Quote of the day: On bank subsidies

Via this excellent review by John Cochrane, I decided to read “the banker’s new clothes“.  I’m only a small way in, but it already seem like a pretty good book, written for a non-technical type of audience.  Excellent.

My view has been that there is potentially some type of externality from bank’s actions (systemic risk stemming from asymmetric information and potentially linkages), and that there has been a implicit subsidy to  deal with this – and so the clearest solution would be to treat the lender of last resort function as enforced insurance … and make banks pay an insurance premium (*,*).

The book is taking a very similarish line, although it is focusing on capital ratios.  Essentially, banks become highly leveraged because debt is lower risk than capital funding when they go to borrow (as bondholders will get bailed out, but equity holders won’t) – so they appear to be pushing towards (as Cochrane is) much higher minimum capital ratios.  I would note that this is where the NZ Reserve Bank has been pushing regulation since prior to the crisis (to prove this I was looking for a paper I saw from 1999 … and ran into this bulletin from 1996!), and a number of measures have been introduced or are close.  By default I prefer price to quantity mechanisms, but I’m leaving myself open to be persuaded by the book.

In any case, the quote.  Here:

Subsidizing banks to borrow excessively and take on so much risk that the entire banking system is threatened is like subsidizing and encouraging companies to pollute when they have clean alternatives

On thing missing in the quote is the cost – we haven’t pinned down the true relative price for clean vs non-clean.  But adding a subsidy in the face of an externality is peverse, and is a good motivator for looking at the issue.

5 replies
  1. Blair
    Blair says:

    #1 When I was in banking, we spent a hell of a lot of time in meetings trying to agree the regulatory capital treatment of various assets with the risk people. When we found a structure that had a favourable treatment, we obviously repeated it. (The rules are very arbitrary, with land and mortgages treated most favourably and corporate equity least favourably).

    #2 The hurdle rates on new activity in banks seems to be very high. I think this may be something to do with the very high leverage. At any rate, I think this hurdle actually dissuaded some investment in lower risk activities.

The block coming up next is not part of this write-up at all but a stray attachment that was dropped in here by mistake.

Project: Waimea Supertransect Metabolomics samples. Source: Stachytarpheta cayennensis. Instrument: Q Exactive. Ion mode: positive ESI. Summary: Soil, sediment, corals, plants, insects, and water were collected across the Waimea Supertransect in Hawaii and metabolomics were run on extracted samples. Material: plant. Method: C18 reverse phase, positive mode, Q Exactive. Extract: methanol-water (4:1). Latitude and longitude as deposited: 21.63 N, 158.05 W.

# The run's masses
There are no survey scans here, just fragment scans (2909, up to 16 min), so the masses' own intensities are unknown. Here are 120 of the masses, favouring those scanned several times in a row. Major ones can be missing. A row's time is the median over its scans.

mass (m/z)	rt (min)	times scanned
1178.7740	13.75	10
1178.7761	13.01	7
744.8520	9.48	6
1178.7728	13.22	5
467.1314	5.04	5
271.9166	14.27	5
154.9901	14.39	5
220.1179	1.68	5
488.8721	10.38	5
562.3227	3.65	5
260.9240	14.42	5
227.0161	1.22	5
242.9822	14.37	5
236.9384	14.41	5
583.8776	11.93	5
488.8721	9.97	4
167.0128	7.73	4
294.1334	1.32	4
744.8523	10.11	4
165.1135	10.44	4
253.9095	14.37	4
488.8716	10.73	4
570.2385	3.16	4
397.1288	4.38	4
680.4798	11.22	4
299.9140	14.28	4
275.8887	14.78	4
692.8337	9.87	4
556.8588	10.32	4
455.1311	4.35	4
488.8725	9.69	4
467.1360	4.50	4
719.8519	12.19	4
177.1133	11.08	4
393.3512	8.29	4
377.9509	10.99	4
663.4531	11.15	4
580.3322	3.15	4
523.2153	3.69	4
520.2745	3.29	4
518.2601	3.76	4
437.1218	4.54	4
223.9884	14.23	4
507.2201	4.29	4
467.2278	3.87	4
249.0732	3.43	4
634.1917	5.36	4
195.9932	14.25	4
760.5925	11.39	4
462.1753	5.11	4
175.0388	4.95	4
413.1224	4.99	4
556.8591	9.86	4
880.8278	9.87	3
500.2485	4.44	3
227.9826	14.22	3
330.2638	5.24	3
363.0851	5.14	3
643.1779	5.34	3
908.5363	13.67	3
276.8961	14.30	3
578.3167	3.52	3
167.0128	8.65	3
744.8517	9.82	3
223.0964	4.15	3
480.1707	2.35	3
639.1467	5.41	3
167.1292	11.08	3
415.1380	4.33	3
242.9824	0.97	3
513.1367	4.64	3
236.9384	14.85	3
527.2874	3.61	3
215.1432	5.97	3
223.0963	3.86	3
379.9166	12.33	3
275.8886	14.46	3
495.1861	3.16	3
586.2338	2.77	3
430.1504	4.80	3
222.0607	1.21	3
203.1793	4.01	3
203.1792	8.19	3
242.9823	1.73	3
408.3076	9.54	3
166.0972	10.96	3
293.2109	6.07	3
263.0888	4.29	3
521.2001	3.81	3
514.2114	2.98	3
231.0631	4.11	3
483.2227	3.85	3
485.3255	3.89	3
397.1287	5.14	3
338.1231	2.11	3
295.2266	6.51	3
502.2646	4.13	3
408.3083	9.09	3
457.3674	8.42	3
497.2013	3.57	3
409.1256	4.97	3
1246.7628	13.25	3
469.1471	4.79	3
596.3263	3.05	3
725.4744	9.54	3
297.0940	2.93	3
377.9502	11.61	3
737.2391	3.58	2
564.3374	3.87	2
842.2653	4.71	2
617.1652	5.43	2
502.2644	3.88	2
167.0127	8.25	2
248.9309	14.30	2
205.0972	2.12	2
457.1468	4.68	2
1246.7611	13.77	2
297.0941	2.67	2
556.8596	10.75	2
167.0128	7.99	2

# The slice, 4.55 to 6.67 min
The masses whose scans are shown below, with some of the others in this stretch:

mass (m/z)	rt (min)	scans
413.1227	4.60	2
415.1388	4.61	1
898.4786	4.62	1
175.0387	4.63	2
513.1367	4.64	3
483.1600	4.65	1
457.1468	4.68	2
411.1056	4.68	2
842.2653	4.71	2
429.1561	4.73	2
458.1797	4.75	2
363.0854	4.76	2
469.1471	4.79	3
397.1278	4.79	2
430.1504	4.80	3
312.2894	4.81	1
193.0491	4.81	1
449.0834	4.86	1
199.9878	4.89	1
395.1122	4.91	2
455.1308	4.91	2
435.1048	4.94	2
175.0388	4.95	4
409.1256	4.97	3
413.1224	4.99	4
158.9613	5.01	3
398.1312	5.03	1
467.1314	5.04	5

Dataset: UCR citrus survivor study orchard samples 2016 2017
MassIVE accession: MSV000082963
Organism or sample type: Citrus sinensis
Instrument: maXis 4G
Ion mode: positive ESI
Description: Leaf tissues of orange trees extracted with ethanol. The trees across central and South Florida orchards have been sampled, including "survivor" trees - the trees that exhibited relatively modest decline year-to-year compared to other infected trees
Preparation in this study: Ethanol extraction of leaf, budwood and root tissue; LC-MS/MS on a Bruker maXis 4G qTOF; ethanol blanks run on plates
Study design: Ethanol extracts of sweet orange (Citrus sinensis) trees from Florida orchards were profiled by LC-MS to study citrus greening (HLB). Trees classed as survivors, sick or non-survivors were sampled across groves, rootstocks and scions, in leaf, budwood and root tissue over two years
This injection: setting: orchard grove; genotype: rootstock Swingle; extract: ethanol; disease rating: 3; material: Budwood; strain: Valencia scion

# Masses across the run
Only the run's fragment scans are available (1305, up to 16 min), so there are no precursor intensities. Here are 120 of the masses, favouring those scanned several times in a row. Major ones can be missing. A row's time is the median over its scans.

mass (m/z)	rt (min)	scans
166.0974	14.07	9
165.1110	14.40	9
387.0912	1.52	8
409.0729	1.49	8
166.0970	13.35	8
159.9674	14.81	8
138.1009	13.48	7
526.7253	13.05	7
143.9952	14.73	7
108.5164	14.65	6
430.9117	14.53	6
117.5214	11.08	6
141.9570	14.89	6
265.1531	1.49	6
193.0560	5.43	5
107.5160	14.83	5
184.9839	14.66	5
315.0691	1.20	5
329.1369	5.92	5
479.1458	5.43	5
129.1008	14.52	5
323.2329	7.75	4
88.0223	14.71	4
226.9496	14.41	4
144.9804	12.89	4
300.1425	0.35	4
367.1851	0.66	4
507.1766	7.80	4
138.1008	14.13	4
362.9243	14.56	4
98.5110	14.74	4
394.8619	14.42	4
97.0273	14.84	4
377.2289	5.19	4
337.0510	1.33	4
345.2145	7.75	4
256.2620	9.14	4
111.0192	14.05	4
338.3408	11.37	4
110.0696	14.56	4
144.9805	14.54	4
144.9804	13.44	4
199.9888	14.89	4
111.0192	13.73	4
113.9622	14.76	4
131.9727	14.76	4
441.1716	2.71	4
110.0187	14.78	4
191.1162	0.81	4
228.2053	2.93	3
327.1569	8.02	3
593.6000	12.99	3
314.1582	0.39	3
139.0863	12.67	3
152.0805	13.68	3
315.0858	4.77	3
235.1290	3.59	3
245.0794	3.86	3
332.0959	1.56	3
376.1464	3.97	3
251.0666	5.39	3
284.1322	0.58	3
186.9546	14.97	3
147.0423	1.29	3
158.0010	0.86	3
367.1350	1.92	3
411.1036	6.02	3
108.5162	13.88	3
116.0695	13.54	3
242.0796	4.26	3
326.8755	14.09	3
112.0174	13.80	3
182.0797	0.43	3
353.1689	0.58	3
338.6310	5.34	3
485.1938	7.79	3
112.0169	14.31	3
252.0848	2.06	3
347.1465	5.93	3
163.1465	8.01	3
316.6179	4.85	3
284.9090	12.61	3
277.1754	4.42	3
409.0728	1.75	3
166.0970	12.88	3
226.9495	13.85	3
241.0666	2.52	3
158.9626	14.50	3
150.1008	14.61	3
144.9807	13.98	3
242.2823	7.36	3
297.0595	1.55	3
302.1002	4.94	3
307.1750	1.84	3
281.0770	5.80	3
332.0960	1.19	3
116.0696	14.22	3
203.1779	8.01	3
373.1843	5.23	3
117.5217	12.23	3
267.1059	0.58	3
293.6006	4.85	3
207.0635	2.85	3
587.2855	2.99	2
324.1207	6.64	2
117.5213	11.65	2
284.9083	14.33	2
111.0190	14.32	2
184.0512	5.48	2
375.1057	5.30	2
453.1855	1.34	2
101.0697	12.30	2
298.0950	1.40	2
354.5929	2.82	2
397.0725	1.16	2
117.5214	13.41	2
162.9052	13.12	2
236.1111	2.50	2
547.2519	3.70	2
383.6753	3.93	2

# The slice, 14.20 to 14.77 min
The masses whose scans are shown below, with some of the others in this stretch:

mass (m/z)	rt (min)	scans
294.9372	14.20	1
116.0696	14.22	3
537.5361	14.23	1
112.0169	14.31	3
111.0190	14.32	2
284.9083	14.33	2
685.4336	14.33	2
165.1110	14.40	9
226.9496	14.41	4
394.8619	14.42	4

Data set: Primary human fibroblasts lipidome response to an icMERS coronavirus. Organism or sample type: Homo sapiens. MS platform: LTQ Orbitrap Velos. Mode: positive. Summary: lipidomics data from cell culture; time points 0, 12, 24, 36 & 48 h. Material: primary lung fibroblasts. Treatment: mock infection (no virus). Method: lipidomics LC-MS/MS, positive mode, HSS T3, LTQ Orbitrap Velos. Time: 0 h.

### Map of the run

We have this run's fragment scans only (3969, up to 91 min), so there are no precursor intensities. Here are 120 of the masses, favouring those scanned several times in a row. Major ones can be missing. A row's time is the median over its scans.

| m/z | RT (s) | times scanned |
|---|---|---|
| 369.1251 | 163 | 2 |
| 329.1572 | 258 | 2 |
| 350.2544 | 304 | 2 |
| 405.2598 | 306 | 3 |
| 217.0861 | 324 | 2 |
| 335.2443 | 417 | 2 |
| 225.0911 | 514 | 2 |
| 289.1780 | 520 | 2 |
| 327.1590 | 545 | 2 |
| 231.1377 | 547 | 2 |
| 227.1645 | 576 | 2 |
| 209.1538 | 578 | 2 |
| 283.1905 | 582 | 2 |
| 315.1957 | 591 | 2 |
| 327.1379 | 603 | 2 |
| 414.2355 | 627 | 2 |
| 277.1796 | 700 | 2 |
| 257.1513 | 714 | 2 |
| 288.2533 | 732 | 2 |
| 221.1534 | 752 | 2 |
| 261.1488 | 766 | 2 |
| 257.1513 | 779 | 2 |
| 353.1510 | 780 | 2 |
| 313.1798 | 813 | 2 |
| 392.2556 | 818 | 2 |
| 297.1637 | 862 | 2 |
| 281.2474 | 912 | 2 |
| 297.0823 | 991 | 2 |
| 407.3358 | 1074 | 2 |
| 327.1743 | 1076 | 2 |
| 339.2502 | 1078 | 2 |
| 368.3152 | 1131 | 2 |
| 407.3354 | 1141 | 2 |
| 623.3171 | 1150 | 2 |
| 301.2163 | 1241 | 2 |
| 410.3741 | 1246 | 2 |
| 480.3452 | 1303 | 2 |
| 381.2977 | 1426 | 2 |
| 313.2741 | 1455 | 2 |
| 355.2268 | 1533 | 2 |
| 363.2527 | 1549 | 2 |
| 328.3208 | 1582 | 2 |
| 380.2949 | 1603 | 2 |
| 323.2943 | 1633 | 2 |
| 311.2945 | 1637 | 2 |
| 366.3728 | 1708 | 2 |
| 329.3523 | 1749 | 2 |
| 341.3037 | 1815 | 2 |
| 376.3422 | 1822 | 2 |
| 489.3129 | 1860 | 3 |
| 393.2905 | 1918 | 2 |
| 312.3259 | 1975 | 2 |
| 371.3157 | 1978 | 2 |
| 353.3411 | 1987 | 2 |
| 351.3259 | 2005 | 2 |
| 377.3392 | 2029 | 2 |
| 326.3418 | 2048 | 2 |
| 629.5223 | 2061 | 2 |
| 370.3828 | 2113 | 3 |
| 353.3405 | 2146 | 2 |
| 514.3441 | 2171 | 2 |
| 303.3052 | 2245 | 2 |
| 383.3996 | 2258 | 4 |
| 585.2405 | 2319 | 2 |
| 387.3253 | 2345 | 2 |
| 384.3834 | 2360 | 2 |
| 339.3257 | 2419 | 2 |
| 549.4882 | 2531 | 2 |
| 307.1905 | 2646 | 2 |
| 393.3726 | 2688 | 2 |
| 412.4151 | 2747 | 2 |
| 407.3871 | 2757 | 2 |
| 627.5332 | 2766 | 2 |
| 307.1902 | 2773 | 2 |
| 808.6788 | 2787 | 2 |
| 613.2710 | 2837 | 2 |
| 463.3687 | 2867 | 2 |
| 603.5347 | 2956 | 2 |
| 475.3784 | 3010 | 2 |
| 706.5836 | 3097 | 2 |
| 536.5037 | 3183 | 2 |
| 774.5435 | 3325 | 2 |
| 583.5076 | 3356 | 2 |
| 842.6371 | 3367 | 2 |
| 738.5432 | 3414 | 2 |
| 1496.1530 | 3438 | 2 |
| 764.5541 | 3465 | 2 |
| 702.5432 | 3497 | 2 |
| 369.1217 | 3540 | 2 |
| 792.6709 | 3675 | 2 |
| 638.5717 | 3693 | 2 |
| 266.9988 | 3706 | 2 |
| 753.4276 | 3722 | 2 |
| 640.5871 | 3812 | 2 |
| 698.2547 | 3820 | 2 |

#3 One of the things that deserves more discussion is how to persuade a bank to increase its amount of equity. They don’t like doing it, and I’m not sure how it’s been done in the past, other than waiting for the bank to go to the wall and then having Treasury subscribe for stock.

    #4 Matthew C Klein at the Economist has done some great posts on banking recently.

    • Matt Nolan
      Matt Nolan says:

      The equity issue is an interesting one, the two key areas of interest seem to be:

      1) Tell banks to hold more equity (this is part of the driver of CAR’s ratio)
      2) Convert bondholders into equity holders in the case of failure, implying that some of the risk equity holders bear goes onto bondholders.

      If the idea is that debt is prefered to equity due to the fact that debt is costlessly insured, then I’d suggest making this insurance costly. The design of such a scheme, and making sure it takes into account whatever the incentives are given current regulation, is pretty important though.

      I don’t think the goal is to remove the chance of anything ever failing, it is about really just making sure we are clear on costs and benefits … and that policy in the US banking system doesn’t seem to have been appropriately trading those off.

  2. Blair
    Blair says:

    Forgot #5. Overheads in banks these days are high, like crazy high. I see this as a legacy issue and one that has a pernicious effect on investment. I suspect it’s partly a legacy of the go-go days and partly to do with the expense of managing the regulators.

    • Matt Nolan
      Matt Nolan says:

      Overheads come partially from scale – there is a school of thought saying that banks have become too big because of implied regulation. In this case, it is the implied regulation we need to look at rather than the size and overheads themselves 😉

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